“When I was young, I remember a man, Wilhelm Herlinger’s brother, showing tricks – he’d take an egg out of someone’s ear, or something strange like that. The story of Wilhelm Herlinger is very interesting, he was a senator, and was murdered by the fascists.”

“Where does the surname Mareni come from?”
“My surname was chosen at the Usyshkins’ house. They had an open house, on the corner of Usyshkin street, and everyone who came to Jerusalem would visit them at the end of Shabbat. Menachem Mendel Ushyshkin, the son, made sure that everyone’s glasses were full. Usyshkin said, why don’t we choose a new name for you. Let’s change his name. I remember on that day, Yitzhak Grinbaum from Poland was there, and Mrs. Usyshkin, who was in charge of everything, called Shmuel, Grinbaum and me into a separate room. Mrs. Usyshkin was rich, she had three houses built in Jerusalem, Tel-Aviv and Haifa (for her daughter and son). President Bodenheimer married their daughter. Herlinger was the one who was in charge of the fermentation. When Germans made wine, they had a ritual – a drop of blood in the wine. Jews were not allowed to drink this wine. So we drank dry, sour wine. They thought up six names for me, all of them were awful, one was Bisri (from “bosekh”) which is “fermentation” in Hebrew. I refused. I was prepared to change my name, but not to Bisri. And I came up with “Mareni”.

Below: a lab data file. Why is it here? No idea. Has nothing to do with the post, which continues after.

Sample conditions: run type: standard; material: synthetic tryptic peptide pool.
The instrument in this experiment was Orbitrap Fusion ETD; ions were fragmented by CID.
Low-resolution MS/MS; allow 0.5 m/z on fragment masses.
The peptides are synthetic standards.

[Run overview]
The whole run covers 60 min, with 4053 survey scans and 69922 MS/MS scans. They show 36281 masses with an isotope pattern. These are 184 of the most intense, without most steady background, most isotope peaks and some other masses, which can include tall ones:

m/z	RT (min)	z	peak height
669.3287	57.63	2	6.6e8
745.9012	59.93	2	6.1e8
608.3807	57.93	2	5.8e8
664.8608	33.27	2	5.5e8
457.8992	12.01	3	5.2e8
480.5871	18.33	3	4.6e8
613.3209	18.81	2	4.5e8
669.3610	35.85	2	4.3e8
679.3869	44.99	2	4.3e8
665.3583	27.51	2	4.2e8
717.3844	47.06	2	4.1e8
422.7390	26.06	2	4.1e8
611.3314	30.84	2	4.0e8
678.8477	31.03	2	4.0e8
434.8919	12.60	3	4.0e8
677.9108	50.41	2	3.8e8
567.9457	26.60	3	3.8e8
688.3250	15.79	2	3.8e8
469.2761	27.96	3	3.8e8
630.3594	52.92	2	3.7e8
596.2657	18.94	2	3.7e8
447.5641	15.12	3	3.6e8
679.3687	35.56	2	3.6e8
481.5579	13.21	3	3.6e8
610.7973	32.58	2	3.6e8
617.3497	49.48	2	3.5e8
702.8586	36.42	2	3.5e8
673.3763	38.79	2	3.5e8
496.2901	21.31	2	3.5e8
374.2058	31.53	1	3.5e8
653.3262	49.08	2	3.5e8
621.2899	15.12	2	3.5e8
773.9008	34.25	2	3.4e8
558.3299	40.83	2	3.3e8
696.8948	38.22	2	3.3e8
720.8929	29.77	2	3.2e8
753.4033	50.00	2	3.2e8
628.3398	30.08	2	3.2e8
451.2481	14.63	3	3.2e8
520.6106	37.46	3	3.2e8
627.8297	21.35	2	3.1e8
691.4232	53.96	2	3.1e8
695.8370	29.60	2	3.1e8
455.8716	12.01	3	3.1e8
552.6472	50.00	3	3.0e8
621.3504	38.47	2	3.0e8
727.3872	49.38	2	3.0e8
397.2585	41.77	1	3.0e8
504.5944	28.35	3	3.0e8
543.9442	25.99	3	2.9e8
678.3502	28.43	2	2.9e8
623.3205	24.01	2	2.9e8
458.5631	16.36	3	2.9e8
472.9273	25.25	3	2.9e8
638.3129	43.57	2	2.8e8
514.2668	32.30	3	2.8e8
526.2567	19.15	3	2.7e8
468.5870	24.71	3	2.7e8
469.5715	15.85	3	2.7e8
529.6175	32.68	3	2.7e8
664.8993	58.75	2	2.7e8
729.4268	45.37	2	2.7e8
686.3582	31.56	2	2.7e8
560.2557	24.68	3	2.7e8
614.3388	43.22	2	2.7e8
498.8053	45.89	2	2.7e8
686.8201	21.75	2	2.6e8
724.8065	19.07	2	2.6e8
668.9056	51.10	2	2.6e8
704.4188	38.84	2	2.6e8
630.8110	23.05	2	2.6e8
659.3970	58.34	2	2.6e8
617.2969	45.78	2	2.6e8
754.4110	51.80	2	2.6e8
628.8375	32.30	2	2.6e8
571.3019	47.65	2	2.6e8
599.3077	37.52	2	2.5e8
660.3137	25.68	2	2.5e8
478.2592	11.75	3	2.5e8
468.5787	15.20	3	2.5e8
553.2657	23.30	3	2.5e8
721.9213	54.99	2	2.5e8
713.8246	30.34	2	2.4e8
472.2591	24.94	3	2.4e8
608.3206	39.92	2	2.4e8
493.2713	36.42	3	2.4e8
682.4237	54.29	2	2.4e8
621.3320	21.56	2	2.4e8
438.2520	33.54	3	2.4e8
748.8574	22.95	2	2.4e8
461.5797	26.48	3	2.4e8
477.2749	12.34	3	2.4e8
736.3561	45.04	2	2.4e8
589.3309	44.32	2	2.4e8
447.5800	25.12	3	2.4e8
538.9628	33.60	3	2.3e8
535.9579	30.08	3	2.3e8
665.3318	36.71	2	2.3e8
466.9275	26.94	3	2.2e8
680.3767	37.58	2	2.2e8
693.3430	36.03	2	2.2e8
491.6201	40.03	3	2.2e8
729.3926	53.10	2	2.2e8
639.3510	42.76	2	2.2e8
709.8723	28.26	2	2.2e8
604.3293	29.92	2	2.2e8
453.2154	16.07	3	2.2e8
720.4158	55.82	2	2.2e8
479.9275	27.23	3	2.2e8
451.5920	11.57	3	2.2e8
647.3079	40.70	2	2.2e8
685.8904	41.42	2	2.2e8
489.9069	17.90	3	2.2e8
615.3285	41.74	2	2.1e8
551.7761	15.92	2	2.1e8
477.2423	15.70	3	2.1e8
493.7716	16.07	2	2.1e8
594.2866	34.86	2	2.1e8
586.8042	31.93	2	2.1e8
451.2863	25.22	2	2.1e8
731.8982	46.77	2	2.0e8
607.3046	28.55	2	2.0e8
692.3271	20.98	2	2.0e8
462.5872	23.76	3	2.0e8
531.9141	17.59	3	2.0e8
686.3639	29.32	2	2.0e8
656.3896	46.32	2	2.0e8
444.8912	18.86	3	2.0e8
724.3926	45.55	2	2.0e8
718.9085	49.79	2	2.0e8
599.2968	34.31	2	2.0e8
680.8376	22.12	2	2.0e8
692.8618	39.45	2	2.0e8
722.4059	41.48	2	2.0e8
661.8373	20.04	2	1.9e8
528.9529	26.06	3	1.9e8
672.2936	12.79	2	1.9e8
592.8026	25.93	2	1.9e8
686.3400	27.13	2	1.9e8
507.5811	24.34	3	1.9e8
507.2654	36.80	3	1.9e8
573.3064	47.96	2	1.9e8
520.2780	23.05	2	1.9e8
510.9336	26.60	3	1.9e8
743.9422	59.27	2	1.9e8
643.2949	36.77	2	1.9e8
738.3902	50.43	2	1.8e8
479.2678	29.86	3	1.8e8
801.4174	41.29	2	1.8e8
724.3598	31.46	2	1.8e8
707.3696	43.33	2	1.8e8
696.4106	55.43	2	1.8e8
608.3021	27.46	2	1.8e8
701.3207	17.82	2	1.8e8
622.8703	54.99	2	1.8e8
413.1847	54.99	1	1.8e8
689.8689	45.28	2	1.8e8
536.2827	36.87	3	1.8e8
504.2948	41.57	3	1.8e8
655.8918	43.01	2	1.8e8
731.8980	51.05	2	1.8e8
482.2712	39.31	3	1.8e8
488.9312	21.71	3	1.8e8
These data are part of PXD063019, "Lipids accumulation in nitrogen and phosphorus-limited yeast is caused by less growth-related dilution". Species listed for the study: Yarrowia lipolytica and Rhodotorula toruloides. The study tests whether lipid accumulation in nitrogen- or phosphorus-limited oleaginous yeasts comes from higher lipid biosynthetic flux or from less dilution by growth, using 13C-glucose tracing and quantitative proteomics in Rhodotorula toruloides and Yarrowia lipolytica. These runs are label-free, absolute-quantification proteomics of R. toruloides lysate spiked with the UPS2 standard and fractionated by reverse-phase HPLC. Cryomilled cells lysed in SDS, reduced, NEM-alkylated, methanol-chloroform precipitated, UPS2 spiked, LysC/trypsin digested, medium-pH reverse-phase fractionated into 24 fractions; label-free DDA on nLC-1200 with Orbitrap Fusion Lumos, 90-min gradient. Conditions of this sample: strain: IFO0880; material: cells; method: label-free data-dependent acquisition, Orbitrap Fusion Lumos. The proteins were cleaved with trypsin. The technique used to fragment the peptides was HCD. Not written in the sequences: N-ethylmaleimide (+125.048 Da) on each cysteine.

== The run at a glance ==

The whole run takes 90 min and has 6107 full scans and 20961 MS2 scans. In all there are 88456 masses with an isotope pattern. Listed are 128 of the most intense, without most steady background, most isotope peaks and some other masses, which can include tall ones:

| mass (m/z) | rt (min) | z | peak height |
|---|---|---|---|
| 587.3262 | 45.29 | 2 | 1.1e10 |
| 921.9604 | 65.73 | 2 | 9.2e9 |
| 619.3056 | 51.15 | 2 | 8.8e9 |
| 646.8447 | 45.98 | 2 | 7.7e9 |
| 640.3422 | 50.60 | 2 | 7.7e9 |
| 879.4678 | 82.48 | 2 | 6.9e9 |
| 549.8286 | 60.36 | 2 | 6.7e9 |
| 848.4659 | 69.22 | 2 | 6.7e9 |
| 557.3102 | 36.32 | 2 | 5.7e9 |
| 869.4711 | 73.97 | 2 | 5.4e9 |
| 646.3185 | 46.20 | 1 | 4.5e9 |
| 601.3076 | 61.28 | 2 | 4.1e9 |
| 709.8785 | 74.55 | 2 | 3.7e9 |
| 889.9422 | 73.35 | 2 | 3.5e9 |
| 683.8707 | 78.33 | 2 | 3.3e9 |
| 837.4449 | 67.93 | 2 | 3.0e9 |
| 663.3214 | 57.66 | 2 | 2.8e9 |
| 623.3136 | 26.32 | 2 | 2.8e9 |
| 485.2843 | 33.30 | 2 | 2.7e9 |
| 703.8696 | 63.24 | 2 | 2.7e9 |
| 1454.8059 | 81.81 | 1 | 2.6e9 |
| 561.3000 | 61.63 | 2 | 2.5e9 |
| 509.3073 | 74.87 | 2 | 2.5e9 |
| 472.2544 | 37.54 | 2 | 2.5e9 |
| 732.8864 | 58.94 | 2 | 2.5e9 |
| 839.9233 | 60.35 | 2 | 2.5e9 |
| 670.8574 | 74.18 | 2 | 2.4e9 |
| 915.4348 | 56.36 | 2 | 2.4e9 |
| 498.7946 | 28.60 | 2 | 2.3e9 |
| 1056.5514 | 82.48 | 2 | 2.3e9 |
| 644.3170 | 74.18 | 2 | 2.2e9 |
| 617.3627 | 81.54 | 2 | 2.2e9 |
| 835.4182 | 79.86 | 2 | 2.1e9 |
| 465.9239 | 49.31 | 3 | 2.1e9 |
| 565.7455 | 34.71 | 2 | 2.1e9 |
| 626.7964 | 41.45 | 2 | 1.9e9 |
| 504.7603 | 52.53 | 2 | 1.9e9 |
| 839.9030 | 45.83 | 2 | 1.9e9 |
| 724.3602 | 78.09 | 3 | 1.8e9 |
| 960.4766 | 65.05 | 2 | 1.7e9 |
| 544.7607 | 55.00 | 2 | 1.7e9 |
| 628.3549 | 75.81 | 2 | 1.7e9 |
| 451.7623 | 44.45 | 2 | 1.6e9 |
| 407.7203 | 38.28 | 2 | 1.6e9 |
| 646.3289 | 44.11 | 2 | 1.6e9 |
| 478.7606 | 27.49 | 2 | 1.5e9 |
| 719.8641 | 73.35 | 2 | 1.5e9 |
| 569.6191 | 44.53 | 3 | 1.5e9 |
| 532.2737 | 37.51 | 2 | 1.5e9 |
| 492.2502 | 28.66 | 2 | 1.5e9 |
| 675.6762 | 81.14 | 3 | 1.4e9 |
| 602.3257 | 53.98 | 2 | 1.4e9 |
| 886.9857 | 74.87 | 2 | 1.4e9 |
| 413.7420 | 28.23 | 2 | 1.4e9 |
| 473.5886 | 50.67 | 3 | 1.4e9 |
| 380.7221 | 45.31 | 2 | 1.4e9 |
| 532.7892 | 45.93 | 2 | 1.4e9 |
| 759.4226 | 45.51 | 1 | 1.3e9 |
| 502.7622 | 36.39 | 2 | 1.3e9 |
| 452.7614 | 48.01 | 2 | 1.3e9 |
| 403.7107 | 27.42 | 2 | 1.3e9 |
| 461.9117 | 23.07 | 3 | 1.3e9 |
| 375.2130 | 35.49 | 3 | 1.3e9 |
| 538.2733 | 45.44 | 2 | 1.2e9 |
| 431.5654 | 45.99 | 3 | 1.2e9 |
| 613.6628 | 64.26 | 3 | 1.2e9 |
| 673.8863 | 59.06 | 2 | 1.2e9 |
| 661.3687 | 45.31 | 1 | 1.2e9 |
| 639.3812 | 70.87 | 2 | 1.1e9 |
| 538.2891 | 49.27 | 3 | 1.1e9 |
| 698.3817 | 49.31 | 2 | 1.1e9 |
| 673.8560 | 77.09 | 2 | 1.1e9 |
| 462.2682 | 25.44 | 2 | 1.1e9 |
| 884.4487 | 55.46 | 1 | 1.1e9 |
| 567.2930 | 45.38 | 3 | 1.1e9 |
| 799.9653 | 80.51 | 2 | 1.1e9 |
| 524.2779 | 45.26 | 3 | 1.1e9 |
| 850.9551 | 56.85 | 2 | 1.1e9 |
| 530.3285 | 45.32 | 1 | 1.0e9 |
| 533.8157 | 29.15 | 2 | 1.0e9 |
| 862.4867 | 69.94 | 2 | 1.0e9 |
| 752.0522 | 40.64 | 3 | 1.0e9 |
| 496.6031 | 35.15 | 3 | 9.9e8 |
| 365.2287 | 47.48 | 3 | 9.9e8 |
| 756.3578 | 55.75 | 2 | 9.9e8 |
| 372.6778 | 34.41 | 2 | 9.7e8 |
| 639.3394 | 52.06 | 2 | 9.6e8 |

On war (WWII)